One of the mysteries of the English language finally explained.
1Belonging naturally; essential.‘access to the arts is intrinsic to a high quality of life’
inherent, innate, inborn, inbred, congenital, natural, native, constitutional, built-in, ingrained, deep-rooted, inseparable, permanent, indelible, ineradicable, ineffaceableView synonyms
- ‘Granitic magmatism at convergent margins is intrinsic to the growth of continents and is an integral part of Andean geology.’
- ‘These systems are inseparable and intrinsic to the problem of designing a school.’
- ‘Socrates believed in the intrinsic value of asking honest questions and challenging orthodoxy.’
- ‘Also intrinsic to the flea market orientation was an element of bargain hunting.’
- ‘The fundamentals of quality are of course intrinsic to the value of a drawing.’
- ‘Often the intrinsic value is the underlying price of a company's total assets.’
- ‘I have been arguing that it is right to say, as most of us want to do, that natural goods have an intrinsic value.’
- ‘By the same token, investors are starting to recognise the intrinsic value of more profitable old economy businesses.’
- ‘What I like is that the storyline doesn't just set up the sex stuff, but the sex stuff is intrinsic to the storyline.’
- ‘There is not a natural, intrinsic sense of community created through television.’
- ‘But of course, tour guides have a definite advantage intrinsic to their position.’
- ‘At its best, athletic competition can hold intrinsic value for our society.’
- ‘Lastly, I am satisfied that the proposal would not undermine the intrinsic value of natural or cultural assets.’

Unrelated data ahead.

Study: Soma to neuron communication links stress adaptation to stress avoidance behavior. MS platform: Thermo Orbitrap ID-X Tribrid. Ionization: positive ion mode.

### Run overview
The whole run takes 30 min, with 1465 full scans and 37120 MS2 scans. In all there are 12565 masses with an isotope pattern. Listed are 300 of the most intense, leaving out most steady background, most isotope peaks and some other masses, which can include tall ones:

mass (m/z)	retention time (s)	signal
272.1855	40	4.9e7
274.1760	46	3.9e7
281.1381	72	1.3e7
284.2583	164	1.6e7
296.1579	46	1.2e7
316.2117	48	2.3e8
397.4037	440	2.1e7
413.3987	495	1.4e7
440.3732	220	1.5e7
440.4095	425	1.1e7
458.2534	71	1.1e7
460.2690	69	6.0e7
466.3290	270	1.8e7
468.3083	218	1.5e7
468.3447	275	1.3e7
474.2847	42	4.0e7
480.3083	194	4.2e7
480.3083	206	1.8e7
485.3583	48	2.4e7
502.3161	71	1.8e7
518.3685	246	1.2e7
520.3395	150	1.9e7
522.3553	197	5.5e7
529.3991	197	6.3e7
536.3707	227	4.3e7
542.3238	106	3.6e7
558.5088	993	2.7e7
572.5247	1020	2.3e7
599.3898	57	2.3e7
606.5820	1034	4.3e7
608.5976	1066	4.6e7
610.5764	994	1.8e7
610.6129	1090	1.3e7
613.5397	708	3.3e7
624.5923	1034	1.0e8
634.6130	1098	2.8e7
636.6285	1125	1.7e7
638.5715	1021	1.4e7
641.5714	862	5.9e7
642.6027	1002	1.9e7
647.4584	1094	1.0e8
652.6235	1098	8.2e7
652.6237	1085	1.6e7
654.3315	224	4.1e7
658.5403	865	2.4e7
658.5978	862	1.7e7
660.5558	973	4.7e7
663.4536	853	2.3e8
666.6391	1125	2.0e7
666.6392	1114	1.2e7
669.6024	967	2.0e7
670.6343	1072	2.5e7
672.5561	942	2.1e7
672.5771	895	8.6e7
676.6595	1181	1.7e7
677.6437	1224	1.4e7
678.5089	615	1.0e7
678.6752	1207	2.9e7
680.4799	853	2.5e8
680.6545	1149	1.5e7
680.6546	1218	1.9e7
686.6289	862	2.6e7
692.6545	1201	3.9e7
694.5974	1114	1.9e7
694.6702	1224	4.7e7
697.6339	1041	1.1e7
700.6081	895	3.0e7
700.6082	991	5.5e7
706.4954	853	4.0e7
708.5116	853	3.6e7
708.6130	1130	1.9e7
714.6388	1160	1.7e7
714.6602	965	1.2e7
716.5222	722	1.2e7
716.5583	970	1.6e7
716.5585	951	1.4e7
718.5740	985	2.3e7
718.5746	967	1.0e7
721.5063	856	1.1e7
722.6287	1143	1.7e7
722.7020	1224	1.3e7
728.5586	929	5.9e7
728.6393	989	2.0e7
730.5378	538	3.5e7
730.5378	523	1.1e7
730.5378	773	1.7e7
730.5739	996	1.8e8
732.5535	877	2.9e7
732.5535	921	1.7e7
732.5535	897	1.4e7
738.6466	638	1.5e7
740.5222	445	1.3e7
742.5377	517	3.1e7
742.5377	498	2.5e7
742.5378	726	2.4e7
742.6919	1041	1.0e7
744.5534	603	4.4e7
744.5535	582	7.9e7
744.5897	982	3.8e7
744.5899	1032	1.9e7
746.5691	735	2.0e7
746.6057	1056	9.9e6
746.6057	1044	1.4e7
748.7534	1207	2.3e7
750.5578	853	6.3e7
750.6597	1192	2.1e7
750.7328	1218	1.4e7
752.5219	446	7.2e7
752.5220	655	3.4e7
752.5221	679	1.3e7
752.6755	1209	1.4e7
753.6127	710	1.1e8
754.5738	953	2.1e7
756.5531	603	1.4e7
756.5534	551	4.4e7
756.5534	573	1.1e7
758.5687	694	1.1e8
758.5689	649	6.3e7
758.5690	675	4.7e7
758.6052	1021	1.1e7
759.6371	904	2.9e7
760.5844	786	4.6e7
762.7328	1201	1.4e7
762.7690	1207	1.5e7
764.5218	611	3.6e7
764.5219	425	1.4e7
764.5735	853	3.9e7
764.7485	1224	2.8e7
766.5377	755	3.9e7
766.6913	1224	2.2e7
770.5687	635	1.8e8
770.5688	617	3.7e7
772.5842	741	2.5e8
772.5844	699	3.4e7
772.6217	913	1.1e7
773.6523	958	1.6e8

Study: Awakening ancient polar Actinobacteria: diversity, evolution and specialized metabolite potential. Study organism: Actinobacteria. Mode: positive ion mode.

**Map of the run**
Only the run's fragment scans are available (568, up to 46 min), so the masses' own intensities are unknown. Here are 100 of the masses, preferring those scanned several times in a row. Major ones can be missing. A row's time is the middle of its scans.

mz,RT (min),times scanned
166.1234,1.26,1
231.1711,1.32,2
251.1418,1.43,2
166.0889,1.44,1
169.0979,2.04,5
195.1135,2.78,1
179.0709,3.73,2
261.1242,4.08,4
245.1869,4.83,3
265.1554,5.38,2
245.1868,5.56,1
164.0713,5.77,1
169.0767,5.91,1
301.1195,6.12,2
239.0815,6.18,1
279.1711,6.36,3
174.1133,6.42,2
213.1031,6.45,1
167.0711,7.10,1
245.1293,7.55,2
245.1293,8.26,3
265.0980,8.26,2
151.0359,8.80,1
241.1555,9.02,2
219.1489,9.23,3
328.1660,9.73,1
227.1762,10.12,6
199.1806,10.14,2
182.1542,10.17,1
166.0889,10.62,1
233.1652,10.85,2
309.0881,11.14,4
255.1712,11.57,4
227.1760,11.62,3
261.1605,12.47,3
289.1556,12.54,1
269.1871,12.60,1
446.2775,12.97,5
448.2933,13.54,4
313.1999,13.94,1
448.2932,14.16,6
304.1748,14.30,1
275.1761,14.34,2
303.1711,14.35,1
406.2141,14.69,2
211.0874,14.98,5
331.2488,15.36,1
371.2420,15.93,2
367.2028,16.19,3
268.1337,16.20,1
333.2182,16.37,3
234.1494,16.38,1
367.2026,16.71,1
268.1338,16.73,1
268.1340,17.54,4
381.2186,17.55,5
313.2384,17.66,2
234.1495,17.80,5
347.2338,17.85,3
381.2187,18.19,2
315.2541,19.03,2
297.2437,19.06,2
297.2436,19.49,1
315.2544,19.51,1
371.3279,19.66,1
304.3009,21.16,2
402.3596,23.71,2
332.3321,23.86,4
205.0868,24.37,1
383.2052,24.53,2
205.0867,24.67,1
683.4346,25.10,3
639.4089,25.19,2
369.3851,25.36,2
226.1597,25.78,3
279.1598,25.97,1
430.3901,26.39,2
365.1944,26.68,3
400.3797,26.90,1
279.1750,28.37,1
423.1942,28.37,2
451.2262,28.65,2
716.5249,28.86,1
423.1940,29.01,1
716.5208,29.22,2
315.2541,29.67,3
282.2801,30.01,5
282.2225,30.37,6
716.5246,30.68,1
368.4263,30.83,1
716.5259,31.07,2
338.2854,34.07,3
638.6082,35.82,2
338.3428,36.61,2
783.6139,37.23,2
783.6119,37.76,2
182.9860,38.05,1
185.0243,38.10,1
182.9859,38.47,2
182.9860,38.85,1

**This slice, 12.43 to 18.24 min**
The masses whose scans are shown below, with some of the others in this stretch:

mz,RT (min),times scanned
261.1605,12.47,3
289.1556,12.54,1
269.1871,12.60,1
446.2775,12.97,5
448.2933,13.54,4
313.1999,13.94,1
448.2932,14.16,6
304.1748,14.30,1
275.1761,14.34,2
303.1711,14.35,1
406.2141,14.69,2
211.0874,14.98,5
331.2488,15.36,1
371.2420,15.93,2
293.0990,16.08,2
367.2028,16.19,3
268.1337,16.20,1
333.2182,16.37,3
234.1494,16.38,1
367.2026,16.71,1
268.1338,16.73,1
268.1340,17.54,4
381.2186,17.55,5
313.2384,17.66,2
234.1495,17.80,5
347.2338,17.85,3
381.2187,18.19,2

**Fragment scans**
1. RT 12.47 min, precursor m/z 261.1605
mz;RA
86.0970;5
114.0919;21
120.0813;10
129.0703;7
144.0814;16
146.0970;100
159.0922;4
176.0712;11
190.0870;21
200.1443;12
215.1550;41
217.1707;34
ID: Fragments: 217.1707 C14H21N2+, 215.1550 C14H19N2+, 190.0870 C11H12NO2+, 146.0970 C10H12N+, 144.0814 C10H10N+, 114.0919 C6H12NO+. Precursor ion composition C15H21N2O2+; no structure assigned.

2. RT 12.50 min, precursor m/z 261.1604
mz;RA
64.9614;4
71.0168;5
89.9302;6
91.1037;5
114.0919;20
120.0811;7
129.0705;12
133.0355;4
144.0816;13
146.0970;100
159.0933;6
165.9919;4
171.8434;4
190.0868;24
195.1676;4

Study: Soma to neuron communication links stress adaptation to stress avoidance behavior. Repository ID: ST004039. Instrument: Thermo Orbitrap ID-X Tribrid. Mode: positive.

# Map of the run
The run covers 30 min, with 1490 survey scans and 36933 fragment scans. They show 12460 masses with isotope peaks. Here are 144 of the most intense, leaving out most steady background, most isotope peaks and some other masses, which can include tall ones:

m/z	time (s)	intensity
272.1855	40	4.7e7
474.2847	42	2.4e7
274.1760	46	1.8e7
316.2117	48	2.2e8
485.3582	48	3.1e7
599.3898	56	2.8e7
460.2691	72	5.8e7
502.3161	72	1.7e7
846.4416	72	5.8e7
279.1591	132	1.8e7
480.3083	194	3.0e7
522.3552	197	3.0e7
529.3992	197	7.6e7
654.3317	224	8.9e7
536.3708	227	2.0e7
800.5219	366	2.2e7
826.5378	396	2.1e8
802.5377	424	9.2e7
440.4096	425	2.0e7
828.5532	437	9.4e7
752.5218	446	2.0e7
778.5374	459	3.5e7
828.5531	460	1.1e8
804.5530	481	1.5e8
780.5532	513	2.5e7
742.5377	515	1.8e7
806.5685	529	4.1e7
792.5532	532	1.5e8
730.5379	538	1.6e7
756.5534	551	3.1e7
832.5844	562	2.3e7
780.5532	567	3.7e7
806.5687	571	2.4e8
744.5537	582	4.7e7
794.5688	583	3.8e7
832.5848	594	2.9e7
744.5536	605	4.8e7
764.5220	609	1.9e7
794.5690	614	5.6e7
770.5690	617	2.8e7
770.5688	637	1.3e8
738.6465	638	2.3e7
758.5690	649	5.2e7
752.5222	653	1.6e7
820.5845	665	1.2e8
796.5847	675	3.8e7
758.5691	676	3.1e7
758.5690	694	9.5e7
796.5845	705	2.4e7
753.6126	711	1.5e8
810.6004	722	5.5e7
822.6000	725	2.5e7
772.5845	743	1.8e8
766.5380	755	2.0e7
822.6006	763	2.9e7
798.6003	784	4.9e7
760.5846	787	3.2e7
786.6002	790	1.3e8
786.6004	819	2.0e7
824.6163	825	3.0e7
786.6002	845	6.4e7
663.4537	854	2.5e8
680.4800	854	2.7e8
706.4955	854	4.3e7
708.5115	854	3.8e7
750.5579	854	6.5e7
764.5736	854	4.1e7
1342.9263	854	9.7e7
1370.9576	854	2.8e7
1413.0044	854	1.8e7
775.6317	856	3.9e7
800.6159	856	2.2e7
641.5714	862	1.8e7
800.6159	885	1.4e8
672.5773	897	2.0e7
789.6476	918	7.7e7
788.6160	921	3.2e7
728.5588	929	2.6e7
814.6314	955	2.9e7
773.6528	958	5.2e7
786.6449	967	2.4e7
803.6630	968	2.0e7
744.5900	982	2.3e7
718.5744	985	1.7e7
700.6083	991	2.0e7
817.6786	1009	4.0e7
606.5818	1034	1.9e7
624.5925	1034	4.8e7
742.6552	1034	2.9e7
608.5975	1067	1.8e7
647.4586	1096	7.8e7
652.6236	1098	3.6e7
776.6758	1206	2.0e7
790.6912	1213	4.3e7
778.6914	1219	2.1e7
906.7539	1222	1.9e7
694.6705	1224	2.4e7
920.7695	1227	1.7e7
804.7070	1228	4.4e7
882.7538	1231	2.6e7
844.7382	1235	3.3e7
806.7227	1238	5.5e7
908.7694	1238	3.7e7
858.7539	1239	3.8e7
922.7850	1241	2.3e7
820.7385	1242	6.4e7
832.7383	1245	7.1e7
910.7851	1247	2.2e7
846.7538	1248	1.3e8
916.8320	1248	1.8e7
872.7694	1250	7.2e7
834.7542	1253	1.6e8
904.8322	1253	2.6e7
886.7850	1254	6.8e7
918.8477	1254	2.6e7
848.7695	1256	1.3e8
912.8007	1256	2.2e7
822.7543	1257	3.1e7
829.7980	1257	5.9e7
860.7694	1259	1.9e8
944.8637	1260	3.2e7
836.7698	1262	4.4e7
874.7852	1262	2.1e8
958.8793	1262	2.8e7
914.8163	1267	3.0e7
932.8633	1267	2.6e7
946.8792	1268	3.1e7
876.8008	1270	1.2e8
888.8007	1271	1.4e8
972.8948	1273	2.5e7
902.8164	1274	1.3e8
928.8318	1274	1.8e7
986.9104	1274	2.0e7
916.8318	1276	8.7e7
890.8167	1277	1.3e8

- ‘Now whatever the intrinsic value of these proverbs, there's no taking away from the harm they cause.’
- ‘Lepper and Malone argue that control is an essential part of intrinsic motivation.’
- ‘But what is it that makes sport such an essential and intrinsic part of the lives of some people?’
- ‘It is open to the general public and aims to underline the intrinsic value of the subject as a core life skill.’
- ‘Thus, we have seen two relations that are elements in the bundle of relations that appear as intrinsic to existing as a human being.’
- ‘The trees that were here were seldom valued for their intrinsic values, but for their economic worth.’
- ‘I have always believed in an element of good that is intrinsic to even the most cruel of people.’
- 1.1 (of a muscle) contained wholly within the organ on which it acts.
- ‘Some of the extrinsic and intrinsic muscles of the tongue are connected to the hyoid bone.’
Late 15th century (in the general sense ‘interior, inner’): from French intrinsèque, from late Latin intrinsecus, from the earlier adverb intrinsecus ‘inwardly, inwards’.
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